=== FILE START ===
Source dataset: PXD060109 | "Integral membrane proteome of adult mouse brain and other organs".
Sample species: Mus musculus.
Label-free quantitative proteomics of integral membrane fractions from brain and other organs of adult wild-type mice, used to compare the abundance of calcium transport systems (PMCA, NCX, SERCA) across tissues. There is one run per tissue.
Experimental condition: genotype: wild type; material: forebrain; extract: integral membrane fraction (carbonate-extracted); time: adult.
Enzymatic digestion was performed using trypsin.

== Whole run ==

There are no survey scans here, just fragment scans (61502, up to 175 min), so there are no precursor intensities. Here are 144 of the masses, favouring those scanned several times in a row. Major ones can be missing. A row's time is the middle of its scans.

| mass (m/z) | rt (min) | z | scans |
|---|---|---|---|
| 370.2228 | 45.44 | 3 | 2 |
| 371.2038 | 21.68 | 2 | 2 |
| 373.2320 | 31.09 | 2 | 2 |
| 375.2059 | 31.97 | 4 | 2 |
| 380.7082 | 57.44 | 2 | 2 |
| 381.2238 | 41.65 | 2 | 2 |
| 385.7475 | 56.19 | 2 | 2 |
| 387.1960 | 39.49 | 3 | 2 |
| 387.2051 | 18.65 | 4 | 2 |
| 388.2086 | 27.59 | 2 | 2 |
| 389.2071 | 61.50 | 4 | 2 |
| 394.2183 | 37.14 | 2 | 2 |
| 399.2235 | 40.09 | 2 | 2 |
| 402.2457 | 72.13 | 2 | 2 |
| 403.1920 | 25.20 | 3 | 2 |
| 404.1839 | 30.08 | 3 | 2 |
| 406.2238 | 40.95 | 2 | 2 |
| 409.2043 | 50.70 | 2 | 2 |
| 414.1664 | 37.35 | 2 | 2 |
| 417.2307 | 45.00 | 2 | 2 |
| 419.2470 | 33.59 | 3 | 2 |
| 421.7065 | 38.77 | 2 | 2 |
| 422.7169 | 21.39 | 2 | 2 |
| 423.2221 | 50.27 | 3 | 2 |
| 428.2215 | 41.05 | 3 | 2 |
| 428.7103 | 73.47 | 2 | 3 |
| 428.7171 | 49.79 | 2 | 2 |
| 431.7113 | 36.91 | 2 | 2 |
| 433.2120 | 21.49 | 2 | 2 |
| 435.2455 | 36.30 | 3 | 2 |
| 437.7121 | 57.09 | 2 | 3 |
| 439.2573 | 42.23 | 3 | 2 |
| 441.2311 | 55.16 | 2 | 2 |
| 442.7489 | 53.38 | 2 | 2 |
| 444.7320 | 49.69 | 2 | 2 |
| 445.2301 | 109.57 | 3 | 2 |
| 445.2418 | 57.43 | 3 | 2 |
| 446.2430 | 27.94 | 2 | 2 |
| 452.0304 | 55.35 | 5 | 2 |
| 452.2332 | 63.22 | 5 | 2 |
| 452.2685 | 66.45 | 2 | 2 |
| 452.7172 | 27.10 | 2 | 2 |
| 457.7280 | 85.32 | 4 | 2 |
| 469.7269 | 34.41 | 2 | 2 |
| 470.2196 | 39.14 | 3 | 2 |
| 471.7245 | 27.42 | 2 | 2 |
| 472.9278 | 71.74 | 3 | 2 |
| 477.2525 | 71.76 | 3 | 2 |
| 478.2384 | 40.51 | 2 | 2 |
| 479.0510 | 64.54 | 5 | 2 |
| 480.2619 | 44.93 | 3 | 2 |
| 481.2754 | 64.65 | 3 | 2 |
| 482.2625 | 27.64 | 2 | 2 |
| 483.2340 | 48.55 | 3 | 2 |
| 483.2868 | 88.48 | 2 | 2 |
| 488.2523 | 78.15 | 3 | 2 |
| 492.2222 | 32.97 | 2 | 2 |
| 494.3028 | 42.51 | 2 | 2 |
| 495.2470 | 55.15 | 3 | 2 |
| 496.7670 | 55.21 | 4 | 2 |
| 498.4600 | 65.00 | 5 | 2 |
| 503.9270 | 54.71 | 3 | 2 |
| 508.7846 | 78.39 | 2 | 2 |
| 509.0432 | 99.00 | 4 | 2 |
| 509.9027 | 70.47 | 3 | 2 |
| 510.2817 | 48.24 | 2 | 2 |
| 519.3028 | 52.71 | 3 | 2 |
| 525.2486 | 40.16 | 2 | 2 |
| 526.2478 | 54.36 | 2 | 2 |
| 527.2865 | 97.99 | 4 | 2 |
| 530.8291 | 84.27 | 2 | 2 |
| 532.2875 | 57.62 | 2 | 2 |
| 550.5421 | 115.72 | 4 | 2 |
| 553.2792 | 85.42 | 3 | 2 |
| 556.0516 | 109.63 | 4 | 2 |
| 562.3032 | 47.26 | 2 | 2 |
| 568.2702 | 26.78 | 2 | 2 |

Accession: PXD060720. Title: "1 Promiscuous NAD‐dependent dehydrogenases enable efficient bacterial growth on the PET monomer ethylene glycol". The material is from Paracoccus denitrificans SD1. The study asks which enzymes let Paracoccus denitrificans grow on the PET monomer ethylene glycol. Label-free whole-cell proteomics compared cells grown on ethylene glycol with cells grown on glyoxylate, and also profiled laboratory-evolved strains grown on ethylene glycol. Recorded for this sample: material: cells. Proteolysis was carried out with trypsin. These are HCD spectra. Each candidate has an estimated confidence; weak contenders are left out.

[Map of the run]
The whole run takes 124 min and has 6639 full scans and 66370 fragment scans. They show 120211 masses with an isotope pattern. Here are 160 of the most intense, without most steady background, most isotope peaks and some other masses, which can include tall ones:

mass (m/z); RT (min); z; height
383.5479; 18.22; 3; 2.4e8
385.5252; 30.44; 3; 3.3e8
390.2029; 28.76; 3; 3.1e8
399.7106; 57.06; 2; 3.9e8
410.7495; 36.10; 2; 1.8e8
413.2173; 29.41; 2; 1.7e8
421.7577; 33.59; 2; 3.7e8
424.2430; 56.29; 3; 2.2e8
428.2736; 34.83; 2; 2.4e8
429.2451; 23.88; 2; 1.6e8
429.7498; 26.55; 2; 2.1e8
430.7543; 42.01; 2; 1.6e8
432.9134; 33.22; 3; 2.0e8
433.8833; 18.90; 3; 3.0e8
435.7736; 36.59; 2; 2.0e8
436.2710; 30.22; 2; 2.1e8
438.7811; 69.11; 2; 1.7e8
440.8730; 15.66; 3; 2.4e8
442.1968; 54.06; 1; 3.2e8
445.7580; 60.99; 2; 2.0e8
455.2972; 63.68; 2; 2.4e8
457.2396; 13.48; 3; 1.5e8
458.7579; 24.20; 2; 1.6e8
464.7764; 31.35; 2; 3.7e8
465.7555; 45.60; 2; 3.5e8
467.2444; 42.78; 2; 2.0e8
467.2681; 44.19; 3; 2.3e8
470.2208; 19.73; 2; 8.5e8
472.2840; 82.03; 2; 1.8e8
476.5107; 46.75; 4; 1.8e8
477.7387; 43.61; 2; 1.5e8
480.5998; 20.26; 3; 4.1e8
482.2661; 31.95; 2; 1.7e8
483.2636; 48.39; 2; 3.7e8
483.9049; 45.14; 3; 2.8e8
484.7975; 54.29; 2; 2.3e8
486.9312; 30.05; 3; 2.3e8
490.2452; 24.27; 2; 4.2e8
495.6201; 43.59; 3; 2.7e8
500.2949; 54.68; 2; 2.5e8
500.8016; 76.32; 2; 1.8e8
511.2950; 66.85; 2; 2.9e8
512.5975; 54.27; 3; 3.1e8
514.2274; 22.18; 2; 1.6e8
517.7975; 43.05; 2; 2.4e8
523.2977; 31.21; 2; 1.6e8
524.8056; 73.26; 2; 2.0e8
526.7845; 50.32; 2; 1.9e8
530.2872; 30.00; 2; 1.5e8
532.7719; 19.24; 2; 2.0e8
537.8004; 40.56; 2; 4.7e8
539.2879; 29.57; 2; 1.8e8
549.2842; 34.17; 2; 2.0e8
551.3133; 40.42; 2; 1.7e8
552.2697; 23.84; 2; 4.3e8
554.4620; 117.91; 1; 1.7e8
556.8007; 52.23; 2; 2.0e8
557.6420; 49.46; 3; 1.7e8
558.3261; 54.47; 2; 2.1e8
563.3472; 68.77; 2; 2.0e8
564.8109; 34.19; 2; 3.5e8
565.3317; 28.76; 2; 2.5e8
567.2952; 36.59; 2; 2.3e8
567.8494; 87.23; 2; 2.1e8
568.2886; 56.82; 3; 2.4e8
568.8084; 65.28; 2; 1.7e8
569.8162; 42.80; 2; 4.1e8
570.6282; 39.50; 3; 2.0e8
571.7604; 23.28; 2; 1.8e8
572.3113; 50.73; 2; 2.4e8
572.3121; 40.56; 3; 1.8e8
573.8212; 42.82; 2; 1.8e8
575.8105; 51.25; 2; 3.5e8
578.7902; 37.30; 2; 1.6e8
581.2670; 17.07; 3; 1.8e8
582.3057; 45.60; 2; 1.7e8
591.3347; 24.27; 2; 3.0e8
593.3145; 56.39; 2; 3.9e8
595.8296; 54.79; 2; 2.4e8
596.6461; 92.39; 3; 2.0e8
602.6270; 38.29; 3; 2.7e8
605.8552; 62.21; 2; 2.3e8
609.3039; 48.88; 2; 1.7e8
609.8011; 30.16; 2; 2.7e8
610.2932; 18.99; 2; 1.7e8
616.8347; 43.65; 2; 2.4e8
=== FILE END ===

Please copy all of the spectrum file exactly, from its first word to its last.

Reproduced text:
Source dataset: PXD060109 | "Integral membrane proteome of adult mouse brain and other organs".
Sample species: Mus musculus.
Label-free quantitative proteomics of integral membrane fractions from brain and other organs of adult wild-type mice, used to compare the abundance of calcium transport systems (PMCA, NCX, SERCA) across tissues. There is one run per tissue.
Experimental condition: genotype: wild type; material: forebrain; extract: integral membrane fraction (carbonate-extracted); time: adult.
Enzymatic digestion was performed using trypsin.

== Whole run ==

There are no survey scans here, just fragment scans (61502, up to 175 min), so there are no precursor intensities. Here are 144 of the masses, favouring those scanned several times in a row. Major ones can be missing. A row's time is the middle of its scans.

| mass (m/z) | rt (min) | z | scans |
|---|---|---|---|
| 370.2228 | 45.44 | 3 | 2 |
| 371.2038 | 21.68 | 2 | 2 |
| 373.2320 | 31.09 | 2 | 2 |
| 375.2059 | 31.97 | 4 | 2 |
| 380.7082 | 57.44 | 2 | 2 |
| 381.2238 | 41.65 | 2 | 2 |
| 385.7475 | 56.19 | 2 | 2 |
| 387.1960 | 39.49 | 3 | 2 |
| 387.2051 | 18.65 | 4 | 2 |
| 388.2086 | 27.59 | 2 | 2 |
| 389.2071 | 61.50 | 4 | 2 |
| 394.2183 | 37.14 | 2 | 2 |
| 399.2235 | 40.09 | 2 | 2 |
| 402.2457 | 72.13 | 2 | 2 |
| 403.1920 | 25.20 | 3 | 2 |
| 404.1839 | 30.08 | 3 | 2 |
| 406.2238 | 40.95 | 2 | 2 |
| 409.2043 | 50.70 | 2 | 2 |
| 414.1664 | 37.35 | 2 | 2 |
| 417.2307 | 45.00 | 2 | 2 |
| 419.2470 | 33.59 | 3 | 2 |
| 421.7065 | 38.77 | 2 | 2 |
| 422.7169 | 21.39 | 2 | 2 |
| 423.2221 | 50.27 | 3 | 2 |
| 428.2215 | 41.05 | 3 | 2 |
| 428.7103 | 73.47 | 2 | 3 |
| 428.7171 | 49.79 | 2 | 2 |
| 431.7113 | 36.91 | 2 | 2 |
| 433.2120 | 21.49 | 2 | 2 |
| 435.2455 | 36.30 | 3 | 2 |
| 437.7121 | 57.09 | 2 | 3 |
| 439.2573 | 42.23 | 3 | 2 |
| 441.2311 | 55.16 | 2 | 2 |
| 442.7489 | 53.38 | 2 | 2 |
| 444.7320 | 49.69 | 2 | 2 |
| 445.2301 | 109.57 | 3 | 2 |
| 445.2418 | 57.43 | 3 | 2 |
| 446.2430 | 27.94 | 2 | 2 |
| 452.0304 | 55.35 | 5 | 2 |
| 452.2332 | 63.22 | 5 | 2 |
| 452.2685 | 66.45 | 2 | 2 |
| 452.7172 | 27.10 | 2 | 2 |
| 457.7280 | 85.32 | 4 | 2 |
| 469.7269 | 34.41 | 2 | 2 |
| 470.2196 | 39.14 | 3 | 2 |
| 471.7245 | 27.42 | 2 | 2 |
| 472.9278 | 71.74 | 3 | 2 |
| 477.2525 | 71.76 | 3 | 2 |
| 478.2384 | 40.51 | 2 | 2 |
| 479.0510 | 64.54 | 5 | 2 |
| 480.2619 | 44.93 | 3 | 2 |
| 481.2754 | 64.65 | 3 | 2 |
| 482.2625 | 27.64 | 2 | 2 |
| 483.2340 | 48.55 | 3 | 2 |
| 483.2868 | 88.48 | 2 | 2 |
| 488.2523 | 78.15 | 3 | 2 |
| 492.2222 | 32.97 | 2 | 2 |
| 494.3028 | 42.51 | 2 | 2 |
| 495.2470 | 55.15 | 3 | 2 |
| 496.7670 | 55.21 | 4 | 2 |
| 498.4600 | 65.00 | 5 | 2 |
| 503.9270 | 54.71 | 3 | 2 |
| 508.7846 | 78.39 | 2 | 2 |
| 509.0432 | 99.00 | 4 | 2 |
| 509.9027 | 70.47 | 3 | 2 |
| 510.2817 | 48.24 | 2 | 2 |
| 519.3028 | 52.71 | 3 | 2 |
| 525.2486 | 40.16 | 2 | 2 |
| 526.2478 | 54.36 | 2 | 2 |
| 527.2865 | 97.99 | 4 | 2 |
| 530.8291 | 84.27 | 2 | 2 |
| 532.2875 | 57.62 | 2 | 2 |
| 550.5421 | 115.72 | 4 | 2 |
| 553.2792 | 85.42 | 3 | 2 |
| 556.0516 | 109.63 | 4 | 2 |
| 562.3032 | 47.26 | 2 | 2 |
| 568.2702 | 26.78 | 2 | 2 |

Accession: PXD060720. Title: "1 Promiscuous NAD‐dependent dehydrogenases enable efficient bacterial growth on the PET monomer ethylene glycol". The material is from Paracoccus denitrificans SD1. The study asks which enzymes let Paracoccus denitrificans grow on the PET monomer ethylene glycol. Label-free whole-cell proteomics compared cells grown on ethylene glycol with cells grown on glyoxylate, and also profiled laboratory-evolved strains grown on ethylene glycol. Recorded for this sample: material: cells. Proteolysis was carried out with trypsin. These are HCD spectra. Each candidate has an estimated confidence; weak contenders are left out.

[Map of the run]
The whole run takes 124 min and has 6639 full scans and 66370 fragment scans. They show 120211 masses with an isotope pattern. Here are 160 of the most intense, without most steady background, most isotope peaks and some other masses, which can include tall ones:

mass (m/z); RT (min); z; height
383.5479; 18.22; 3; 2.4e8
385.5252; 30.44; 3; 3.3e8
390.2029; 28.76; 3; 3.1e8
399.7106; 57.06; 2; 3.9e8
410.7495; 36.10; 2; 1.8e8
413.2173; 29.41; 2; 1.7e8
421.7577; 33.59; 2; 3.7e8
424.2430; 56.29; 3; 2.2e8
428.2736; 34.83; 2; 2.4e8
429.2451; 23.88; 2; 1.6e8
429.7498; 26.55; 2; 2.1e8
430.7543; 42.01; 2; 1.6e8
432.9134; 33.22; 3; 2.0e8
433.8833; 18.90; 3; 3.0e8
435.7736; 36.59; 2; 2.0e8
436.2710; 30.22; 2; 2.1e8
438.7811; 69.11; 2; 1.7e8
440.8730; 15.66; 3; 2.4e8
442.1968; 54.06; 1; 3.2e8
445.7580; 60.99; 2; 2.0e8
455.2972; 63.68; 2; 2.4e8
457.2396; 13.48; 3; 1.5e8
458.7579; 24.20; 2; 1.6e8
464.7764; 31.35; 2; 3.7e8
465.7555; 45.60; 2; 3.5e8
467.2444; 42.78; 2; 2.0e8
467.2681; 44.19; 3; 2.3e8
470.2208; 19.73; 2; 8.5e8
472.2840; 82.03; 2; 1.8e8
476.5107; 46.75; 4; 1.8e8
477.7387; 43.61; 2; 1.5e8
480.5998; 20.26; 3; 4.1e8
482.2661; 31.95; 2; 1.7e8
483.2636; 48.39; 2; 3.7e8
483.9049; 45.14; 3; 2.8e8
484.7975; 54.29; 2; 2.3e8
486.9312; 30.05; 3; 2.3e8
490.2452; 24.27; 2; 4.2e8
495.6201; 43.59; 3; 2.7e8
500.2949; 54.68; 2; 2.5e8
500.8016; 76.32; 2; 1.8e8
511.2950; 66.85; 2; 2.9e8
512.5975; 54.27; 3; 3.1e8
514.2274; 22.18; 2; 1.6e8
517.7975; 43.05; 2; 2.4e8
523.2977; 31.21; 2; 1.6e8
524.8056; 73.26; 2; 2.0e8
526.7845; 50.32; 2; 1.9e8
530.2872; 30.00; 2; 1.5e8
532.7719; 19.24; 2; 2.0e8
537.8004; 40.56; 2; 4.7e8
539.2879; 29.57; 2; 1.8e8
549.2842; 34.17; 2; 2.0e8
551.3133; 40.42; 2; 1.7e8
552.2697; 23.84; 2; 4.3e8
554.4620; 117.91; 1; 1.7e8
556.8007; 52.23; 2; 2.0e8
557.6420; 49.46; 3; 1.7e8
558.3261; 54.47; 2; 2.1e8
563.3472; 68.77; 2; 2.0e8
564.8109; 34.19; 2; 3.5e8
565.3317; 28.76; 2; 2.5e8
567.2952; 36.59; 2; 2.3e8
567.8494; 87.23; 2; 2.1e8
568.2886; 56.82; 3; 2.4e8
568.8084; 65.28; 2; 1.7e8
569.8162; 42.80; 2; 4.1e8
570.6282; 39.50; 3; 2.0e8
571.7604; 23.28; 2; 1.8e8
572.3113; 50.73; 2; 2.4e8
572.3121; 40.56; 3; 1.8e8
573.8212; 42.82; 2; 1.8e8
575.8105; 51.25; 2; 3.5e8
578.7902; 37.30; 2; 1.6e8
581.2670; 17.07; 3; 1.8e8
582.3057; 45.60; 2; 1.7e8
591.3347; 24.27; 2; 3.0e8
593.3145; 56.39; 2; 3.9e8
595.8296; 54.79; 2; 2.4e8
596.6461; 92.39; 3; 2.0e8
602.6270; 38.29; 3; 2.7e8
605.8552; 62.21; 2; 2.3e8
609.3039; 48.88; 2; 1.7e8
609.8011; 30.16; 2; 2.7e8
610.2932; 18.99; 2; 1.7e8
616.8347; 43.65; 2; 2.4e8